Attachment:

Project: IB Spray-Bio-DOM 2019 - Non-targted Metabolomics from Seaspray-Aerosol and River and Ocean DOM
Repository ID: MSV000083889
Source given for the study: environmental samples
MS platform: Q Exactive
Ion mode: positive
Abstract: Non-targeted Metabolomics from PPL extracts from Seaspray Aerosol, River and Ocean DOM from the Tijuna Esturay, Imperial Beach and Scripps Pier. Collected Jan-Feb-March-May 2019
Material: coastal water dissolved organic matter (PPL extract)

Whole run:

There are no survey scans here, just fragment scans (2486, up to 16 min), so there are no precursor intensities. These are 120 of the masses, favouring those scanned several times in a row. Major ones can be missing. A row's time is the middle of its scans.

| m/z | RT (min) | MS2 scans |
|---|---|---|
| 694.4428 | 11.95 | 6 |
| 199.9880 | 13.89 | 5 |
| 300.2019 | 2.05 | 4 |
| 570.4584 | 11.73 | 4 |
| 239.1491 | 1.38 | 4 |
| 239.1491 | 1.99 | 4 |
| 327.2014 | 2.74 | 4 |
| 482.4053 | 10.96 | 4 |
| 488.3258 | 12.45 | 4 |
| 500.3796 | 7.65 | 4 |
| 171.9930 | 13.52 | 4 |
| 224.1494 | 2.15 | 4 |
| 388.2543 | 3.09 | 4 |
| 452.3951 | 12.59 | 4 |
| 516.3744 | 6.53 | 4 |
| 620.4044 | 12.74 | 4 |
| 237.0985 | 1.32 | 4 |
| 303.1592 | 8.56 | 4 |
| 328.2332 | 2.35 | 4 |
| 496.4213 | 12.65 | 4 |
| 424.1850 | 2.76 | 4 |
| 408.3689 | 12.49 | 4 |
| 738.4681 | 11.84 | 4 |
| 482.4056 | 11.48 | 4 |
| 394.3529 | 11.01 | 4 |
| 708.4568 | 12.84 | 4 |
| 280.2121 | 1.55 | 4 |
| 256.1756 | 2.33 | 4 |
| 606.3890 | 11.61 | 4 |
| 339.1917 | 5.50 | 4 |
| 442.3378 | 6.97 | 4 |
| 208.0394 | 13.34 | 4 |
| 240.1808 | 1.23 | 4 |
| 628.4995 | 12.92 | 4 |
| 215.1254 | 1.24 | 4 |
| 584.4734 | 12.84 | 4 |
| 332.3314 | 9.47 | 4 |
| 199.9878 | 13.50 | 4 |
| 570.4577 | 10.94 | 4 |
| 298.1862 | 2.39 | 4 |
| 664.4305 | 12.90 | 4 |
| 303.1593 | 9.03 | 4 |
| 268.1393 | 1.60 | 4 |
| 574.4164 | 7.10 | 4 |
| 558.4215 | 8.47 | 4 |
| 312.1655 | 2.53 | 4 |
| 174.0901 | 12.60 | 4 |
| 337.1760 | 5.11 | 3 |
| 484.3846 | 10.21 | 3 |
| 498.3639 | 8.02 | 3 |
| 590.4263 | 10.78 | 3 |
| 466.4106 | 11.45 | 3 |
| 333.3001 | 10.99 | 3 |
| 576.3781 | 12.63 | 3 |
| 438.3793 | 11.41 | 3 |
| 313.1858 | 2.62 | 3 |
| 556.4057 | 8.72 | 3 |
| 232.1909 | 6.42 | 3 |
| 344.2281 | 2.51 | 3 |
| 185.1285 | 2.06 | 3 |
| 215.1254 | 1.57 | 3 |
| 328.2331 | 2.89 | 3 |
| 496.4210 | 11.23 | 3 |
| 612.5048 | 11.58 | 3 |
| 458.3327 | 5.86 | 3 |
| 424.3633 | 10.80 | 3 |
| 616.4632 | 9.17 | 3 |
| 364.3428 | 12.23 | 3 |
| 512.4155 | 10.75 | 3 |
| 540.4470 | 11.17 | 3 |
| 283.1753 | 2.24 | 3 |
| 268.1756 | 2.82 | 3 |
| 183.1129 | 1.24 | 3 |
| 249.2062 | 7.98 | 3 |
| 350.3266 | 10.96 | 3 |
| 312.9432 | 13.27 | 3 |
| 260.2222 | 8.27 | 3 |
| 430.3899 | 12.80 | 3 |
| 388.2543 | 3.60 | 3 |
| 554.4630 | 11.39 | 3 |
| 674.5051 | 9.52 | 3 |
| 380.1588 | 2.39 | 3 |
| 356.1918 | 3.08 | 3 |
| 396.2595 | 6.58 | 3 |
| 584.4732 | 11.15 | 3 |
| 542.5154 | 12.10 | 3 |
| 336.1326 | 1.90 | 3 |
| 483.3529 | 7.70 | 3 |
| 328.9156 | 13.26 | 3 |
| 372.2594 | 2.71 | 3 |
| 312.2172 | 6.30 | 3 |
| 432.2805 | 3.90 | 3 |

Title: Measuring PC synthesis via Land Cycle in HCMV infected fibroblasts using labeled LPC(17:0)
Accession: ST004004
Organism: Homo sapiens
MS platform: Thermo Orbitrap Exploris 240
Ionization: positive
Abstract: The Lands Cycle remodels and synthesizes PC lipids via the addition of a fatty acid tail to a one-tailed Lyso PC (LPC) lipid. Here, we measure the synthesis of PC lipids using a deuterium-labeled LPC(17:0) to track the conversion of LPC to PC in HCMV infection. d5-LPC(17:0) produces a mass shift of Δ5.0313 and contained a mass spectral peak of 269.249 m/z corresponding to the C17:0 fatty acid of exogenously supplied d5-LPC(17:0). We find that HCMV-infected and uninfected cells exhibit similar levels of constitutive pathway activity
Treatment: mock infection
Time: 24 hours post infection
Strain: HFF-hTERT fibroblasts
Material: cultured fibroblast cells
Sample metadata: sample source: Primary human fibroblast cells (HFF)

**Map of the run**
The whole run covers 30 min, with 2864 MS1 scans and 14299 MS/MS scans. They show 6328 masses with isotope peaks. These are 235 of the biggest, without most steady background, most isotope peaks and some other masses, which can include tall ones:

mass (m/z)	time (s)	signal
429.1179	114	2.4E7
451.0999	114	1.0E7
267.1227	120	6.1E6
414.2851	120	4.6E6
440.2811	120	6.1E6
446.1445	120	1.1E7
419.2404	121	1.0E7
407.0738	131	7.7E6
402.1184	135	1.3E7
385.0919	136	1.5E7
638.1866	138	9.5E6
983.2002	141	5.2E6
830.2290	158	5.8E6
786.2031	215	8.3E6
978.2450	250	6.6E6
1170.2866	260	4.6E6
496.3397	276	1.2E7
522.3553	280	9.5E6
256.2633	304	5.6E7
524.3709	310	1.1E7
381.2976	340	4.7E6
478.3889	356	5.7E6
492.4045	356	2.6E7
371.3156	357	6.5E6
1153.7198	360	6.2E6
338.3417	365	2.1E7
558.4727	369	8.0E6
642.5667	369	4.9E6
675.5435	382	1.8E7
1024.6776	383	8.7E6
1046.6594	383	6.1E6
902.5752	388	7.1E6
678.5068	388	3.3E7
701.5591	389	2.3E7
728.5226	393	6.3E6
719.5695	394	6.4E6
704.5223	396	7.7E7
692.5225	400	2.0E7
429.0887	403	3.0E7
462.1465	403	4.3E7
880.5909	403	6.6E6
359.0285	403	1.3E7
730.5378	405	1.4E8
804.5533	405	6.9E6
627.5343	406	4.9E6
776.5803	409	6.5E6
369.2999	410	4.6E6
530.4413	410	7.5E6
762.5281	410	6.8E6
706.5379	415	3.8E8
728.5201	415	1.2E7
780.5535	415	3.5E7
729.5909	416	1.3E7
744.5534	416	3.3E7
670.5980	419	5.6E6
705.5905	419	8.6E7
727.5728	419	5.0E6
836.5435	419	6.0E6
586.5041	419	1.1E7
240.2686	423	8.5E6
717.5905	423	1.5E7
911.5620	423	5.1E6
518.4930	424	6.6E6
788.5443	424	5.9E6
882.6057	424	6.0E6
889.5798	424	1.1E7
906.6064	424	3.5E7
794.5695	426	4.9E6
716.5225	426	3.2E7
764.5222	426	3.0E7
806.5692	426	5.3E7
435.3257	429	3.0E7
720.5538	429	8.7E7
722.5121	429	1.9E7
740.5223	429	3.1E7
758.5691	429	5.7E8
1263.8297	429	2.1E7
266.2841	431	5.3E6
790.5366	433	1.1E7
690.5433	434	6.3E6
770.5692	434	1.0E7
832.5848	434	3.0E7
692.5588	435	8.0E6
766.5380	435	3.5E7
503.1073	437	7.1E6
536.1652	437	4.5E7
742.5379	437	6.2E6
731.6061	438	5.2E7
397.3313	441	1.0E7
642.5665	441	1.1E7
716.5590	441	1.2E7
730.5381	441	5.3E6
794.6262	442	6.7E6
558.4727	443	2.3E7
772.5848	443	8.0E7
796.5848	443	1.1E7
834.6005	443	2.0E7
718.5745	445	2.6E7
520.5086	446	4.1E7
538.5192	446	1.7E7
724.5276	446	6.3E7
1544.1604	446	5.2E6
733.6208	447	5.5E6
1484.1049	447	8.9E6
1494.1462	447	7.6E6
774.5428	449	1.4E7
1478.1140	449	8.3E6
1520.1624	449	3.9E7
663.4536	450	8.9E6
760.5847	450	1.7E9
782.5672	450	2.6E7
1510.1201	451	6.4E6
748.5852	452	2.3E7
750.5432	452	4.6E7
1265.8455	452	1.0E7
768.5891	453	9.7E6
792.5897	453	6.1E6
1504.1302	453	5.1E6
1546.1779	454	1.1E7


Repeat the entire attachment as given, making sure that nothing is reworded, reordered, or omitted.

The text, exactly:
Project: IB Spray-Bio-DOM 2019 - Non-targted Metabolomics from Seaspray-Aerosol and River and Ocean DOM
Repository ID: MSV000083889
Source given for the study: environmental samples
MS platform: Q Exactive
Ion mode: positive
Abstract: Non-targeted Metabolomics from PPL extracts from Seaspray Aerosol, River and Ocean DOM from the Tijuna Esturay, Imperial Beach and Scripps Pier. Collected Jan-Feb-March-May 2019
Material: coastal water dissolved organic matter (PPL extract)

Whole run:

There are no survey scans here, just fragment scans (2486, up to 16 min), so there are no precursor intensities. These are 120 of the masses, favouring those scanned several times in a row. Major ones can be missing. A row's time is the middle of its scans.

| m/z | RT (min) | MS2 scans |
|---|---|---|
| 694.4428 | 11.95 | 6 |
| 199.9880 | 13.89 | 5 |
| 300.2019 | 2.05 | 4 |
| 570.4584 | 11.73 | 4 |
| 239.1491 | 1.38 | 4 |
| 239.1491 | 1.99 | 4 |
| 327.2014 | 2.74 | 4 |
| 482.4053 | 10.96 | 4 |
| 488.3258 | 12.45 | 4 |
| 500.3796 | 7.65 | 4 |
| 171.9930 | 13.52 | 4 |
| 224.1494 | 2.15 | 4 |
| 388.2543 | 3.09 | 4 |
| 452.3951 | 12.59 | 4 |
| 516.3744 | 6.53 | 4 |
| 620.4044 | 12.74 | 4 |
| 237.0985 | 1.32 | 4 |
| 303.1592 | 8.56 | 4 |
| 328.2332 | 2.35 | 4 |
| 496.4213 | 12.65 | 4 |
| 424.1850 | 2.76 | 4 |
| 408.3689 | 12.49 | 4 |
| 738.4681 | 11.84 | 4 |
| 482.4056 | 11.48 | 4 |
| 394.3529 | 11.01 | 4 |
| 708.4568 | 12.84 | 4 |
| 280.2121 | 1.55 | 4 |
| 256.1756 | 2.33 | 4 |
| 606.3890 | 11.61 | 4 |
| 339.1917 | 5.50 | 4 |
| 442.3378 | 6.97 | 4 |
| 208.0394 | 13.34 | 4 |
| 240.1808 | 1.23 | 4 |
| 628.4995 | 12.92 | 4 |
| 215.1254 | 1.24 | 4 |
| 584.4734 | 12.84 | 4 |
| 332.3314 | 9.47 | 4 |
| 199.9878 | 13.50 | 4 |
| 570.4577 | 10.94 | 4 |
| 298.1862 | 2.39 | 4 |
| 664.4305 | 12.90 | 4 |
| 303.1593 | 9.03 | 4 |
| 268.1393 | 1.60 | 4 |
| 574.4164 | 7.10 | 4 |
| 558.4215 | 8.47 | 4 |
| 312.1655 | 2.53 | 4 |
| 174.0901 | 12.60 | 4 |
| 337.1760 | 5.11 | 3 |
| 484.3846 | 10.21 | 3 |
| 498.3639 | 8.02 | 3 |
| 590.4263 | 10.78 | 3 |
| 466.4106 | 11.45 | 3 |
| 333.3001 | 10.99 | 3 |
| 576.3781 | 12.63 | 3 |
| 438.3793 | 11.41 | 3 |
| 313.1858 | 2.62 | 3 |
| 556.4057 | 8.72 | 3 |
| 232.1909 | 6.42 | 3 |
| 344.2281 | 2.51 | 3 |
| 185.1285 | 2.06 | 3 |
| 215.1254 | 1.57 | 3 |
| 328.2331 | 2.89 | 3 |
| 496.4210 | 11.23 | 3 |
| 612.5048 | 11.58 | 3 |
| 458.3327 | 5.86 | 3 |
| 424.3633 | 10.80 | 3 |
| 616.4632 | 9.17 | 3 |
| 364.3428 | 12.23 | 3 |
| 512.4155 | 10.75 | 3 |
| 540.4470 | 11.17 | 3 |
| 283.1753 | 2.24 | 3 |
| 268.1756 | 2.82 | 3 |
| 183.1129 | 1.24 | 3 |
| 249.2062 | 7.98 | 3 |
| 350.3266 | 10.96 | 3 |
| 312.9432 | 13.27 | 3 |
| 260.2222 | 8.27 | 3 |
| 430.3899 | 12.80 | 3 |
| 388.2543 | 3.60 | 3 |
| 554.4630 | 11.39 | 3 |
| 674.5051 | 9.52 | 3 |
| 380.1588 | 2.39 | 3 |
| 356.1918 | 3.08 | 3 |
| 396.2595 | 6.58 | 3 |
| 584.4732 | 11.15 | 3 |
| 542.5154 | 12.10 | 3 |
| 336.1326 | 1.90 | 3 |
| 483.3529 | 7.70 | 3 |
| 328.9156 | 13.26 | 3 |
| 372.2594 | 2.71 | 3 |
| 312.2172 | 6.30 | 3 |
| 432.2805 | 3.90 | 3 |

Title: Measuring PC synthesis via Land Cycle in HCMV infected fibroblasts using labeled LPC(17:0)
Accession: ST004004
Organism: Homo sapiens
MS platform: Thermo Orbitrap Exploris 240
Ionization: positive
Abstract: The Lands Cycle remodels and synthesizes PC lipids via the addition of a fatty acid tail to a one-tailed Lyso PC (LPC) lipid. Here, we measure the synthesis of PC lipids using a deuterium-labeled LPC(17:0) to track the conversion of LPC to PC in HCMV infection. d5-LPC(17:0) produces a mass shift of Δ5.0313 and contained a mass spectral peak of 269.249 m/z corresponding to the C17:0 fatty acid of exogenously supplied d5-LPC(17:0). We find that HCMV-infected and uninfected cells exhibit similar levels of constitutive pathway activity
Treatment: mock infection
Time: 24 hours post infection
Strain: HFF-hTERT fibroblasts
Material: cultured fibroblast cells
Sample metadata: sample source: Primary human fibroblast cells (HFF)

**Map of the run**
The whole run covers 30 min, with 2864 MS1 scans and 14299 MS/MS scans. They show 6328 masses with isotope peaks. These are 235 of the biggest, without most steady background, most isotope peaks and some other masses, which can include tall ones:

mass (m/z)	time (s)	signal
429.1179	114	2.4E7
451.0999	114	1.0E7
267.1227	120	6.1E6
414.2851	120	4.6E6
440.2811	120	6.1E6
446.1445	120	1.1E7
419.2404	121	1.0E7
407.0738	131	7.7E6
402.1184	135	1.3E7
385.0919	136	1.5E7
638.1866	138	9.5E6
983.2002	141	5.2E6
830.2290	158	5.8E6
786.2031	215	8.3E6
978.2450	250	6.6E6
1170.2866	260	4.6E6
496.3397	276	1.2E7
522.3553	280	9.5E6
256.2633	304	5.6E7
524.3709	310	1.1E7
381.2976	340	4.7E6
478.3889	356	5.7E6
492.4045	356	2.6E7
371.3156	357	6.5E6
1153.7198	360	6.2E6
338.3417	365	2.1E7
558.4727	369	8.0E6
642.5667	369	4.9E6
675.5435	382	1.8E7
1024.6776	383	8.7E6
1046.6594	383	6.1E6
902.5752	388	7.1E6
678.5068	388	3.3E7
701.5591	389	2.3E7
728.5226	393	6.3E6
719.5695	394	6.4E6
704.5223	396	7.7E7
692.5225	400	2.0E7
429.0887	403	3.0E7
462.1465	403	4.3E7
880.5909	403	6.6E6
359.0285	403	1.3E7
730.5378	405	1.4E8
804.5533	405	6.9E6
627.5343	406	4.9E6
776.5803	409	6.5E6
369.2999	410	4.6E6
530.4413	410	7.5E6
762.5281	410	6.8E6
706.5379	415	3.8E8
728.5201	415	1.2E7
780.5535	415	3.5E7
729.5909	416	1.3E7
744.5534	416	3.3E7
670.5980	419	5.6E6
705.5905	419	8.6E7
727.5728	419	5.0E6
836.5435	419	6.0E6
586.5041	419	1.1E7
240.2686	423	8.5E6
717.5905	423	1.5E7
911.5620	423	5.1E6
518.4930	424	6.6E6
788.5443	424	5.9E6
882.6057	424	6.0E6
889.5798	424	1.1E7
906.6064	424	3.5E7
794.5695	426	4.9E6
716.5225	426	3.2E7
764.5222	426	3.0E7
806.5692	426	5.3E7
435.3257	429	3.0E7
720.5538	429	8.7E7
722.5121	429	1.9E7
740.5223	429	3.1E7
758.5691	429	5.7E8
1263.8297	429	2.1E7
266.2841	431	5.3E6
790.5366	433	1.1E7
690.5433	434	6.3E6
770.5692	434	1.0E7
832.5848	434	3.0E7
692.5588	435	8.0E6
766.5380	435	3.5E7
503.1073	437	7.1E6
536.1652	437	4.5E7
742.5379	437	6.2E6
731.6061	438	5.2E7
397.3313	441	1.0E7
642.5665	441	1.1E7
716.5590	441	1.2E7
730.5381	441	5.3E6
794.6262	442	6.7E6
558.4727	443	2.3E7
772.5848	443	8.0E7
796.5848	443	1.1E7
834.6005	443	2.0E7
718.5745	445	2.6E7
520.5086	446	4.1E7
538.5192	446	1.7E7
724.5276	446	6.3E7
1544.1604	446	5.2E6
733.6208	447	5.5E6
1484.1049	447	8.9E6
1494.1462	447	7.6E6
774.5428	449	1.4E7
1478.1140	449	8.3E6
1520.1624	449	3.9E7
663.4536	450	8.9E6
760.5847	450	1.7E9
782.5672	450	2.6E7
1510.1201	451	6.4E6
748.5852	452	2.3E7
750.5432	452	4.6E7
1265.8455	452	1.0E7
768.5891	453	9.7E6
792.5897	453	6.1E6
1504.1302	453	5.1E6
1546.1779	454	1.1E7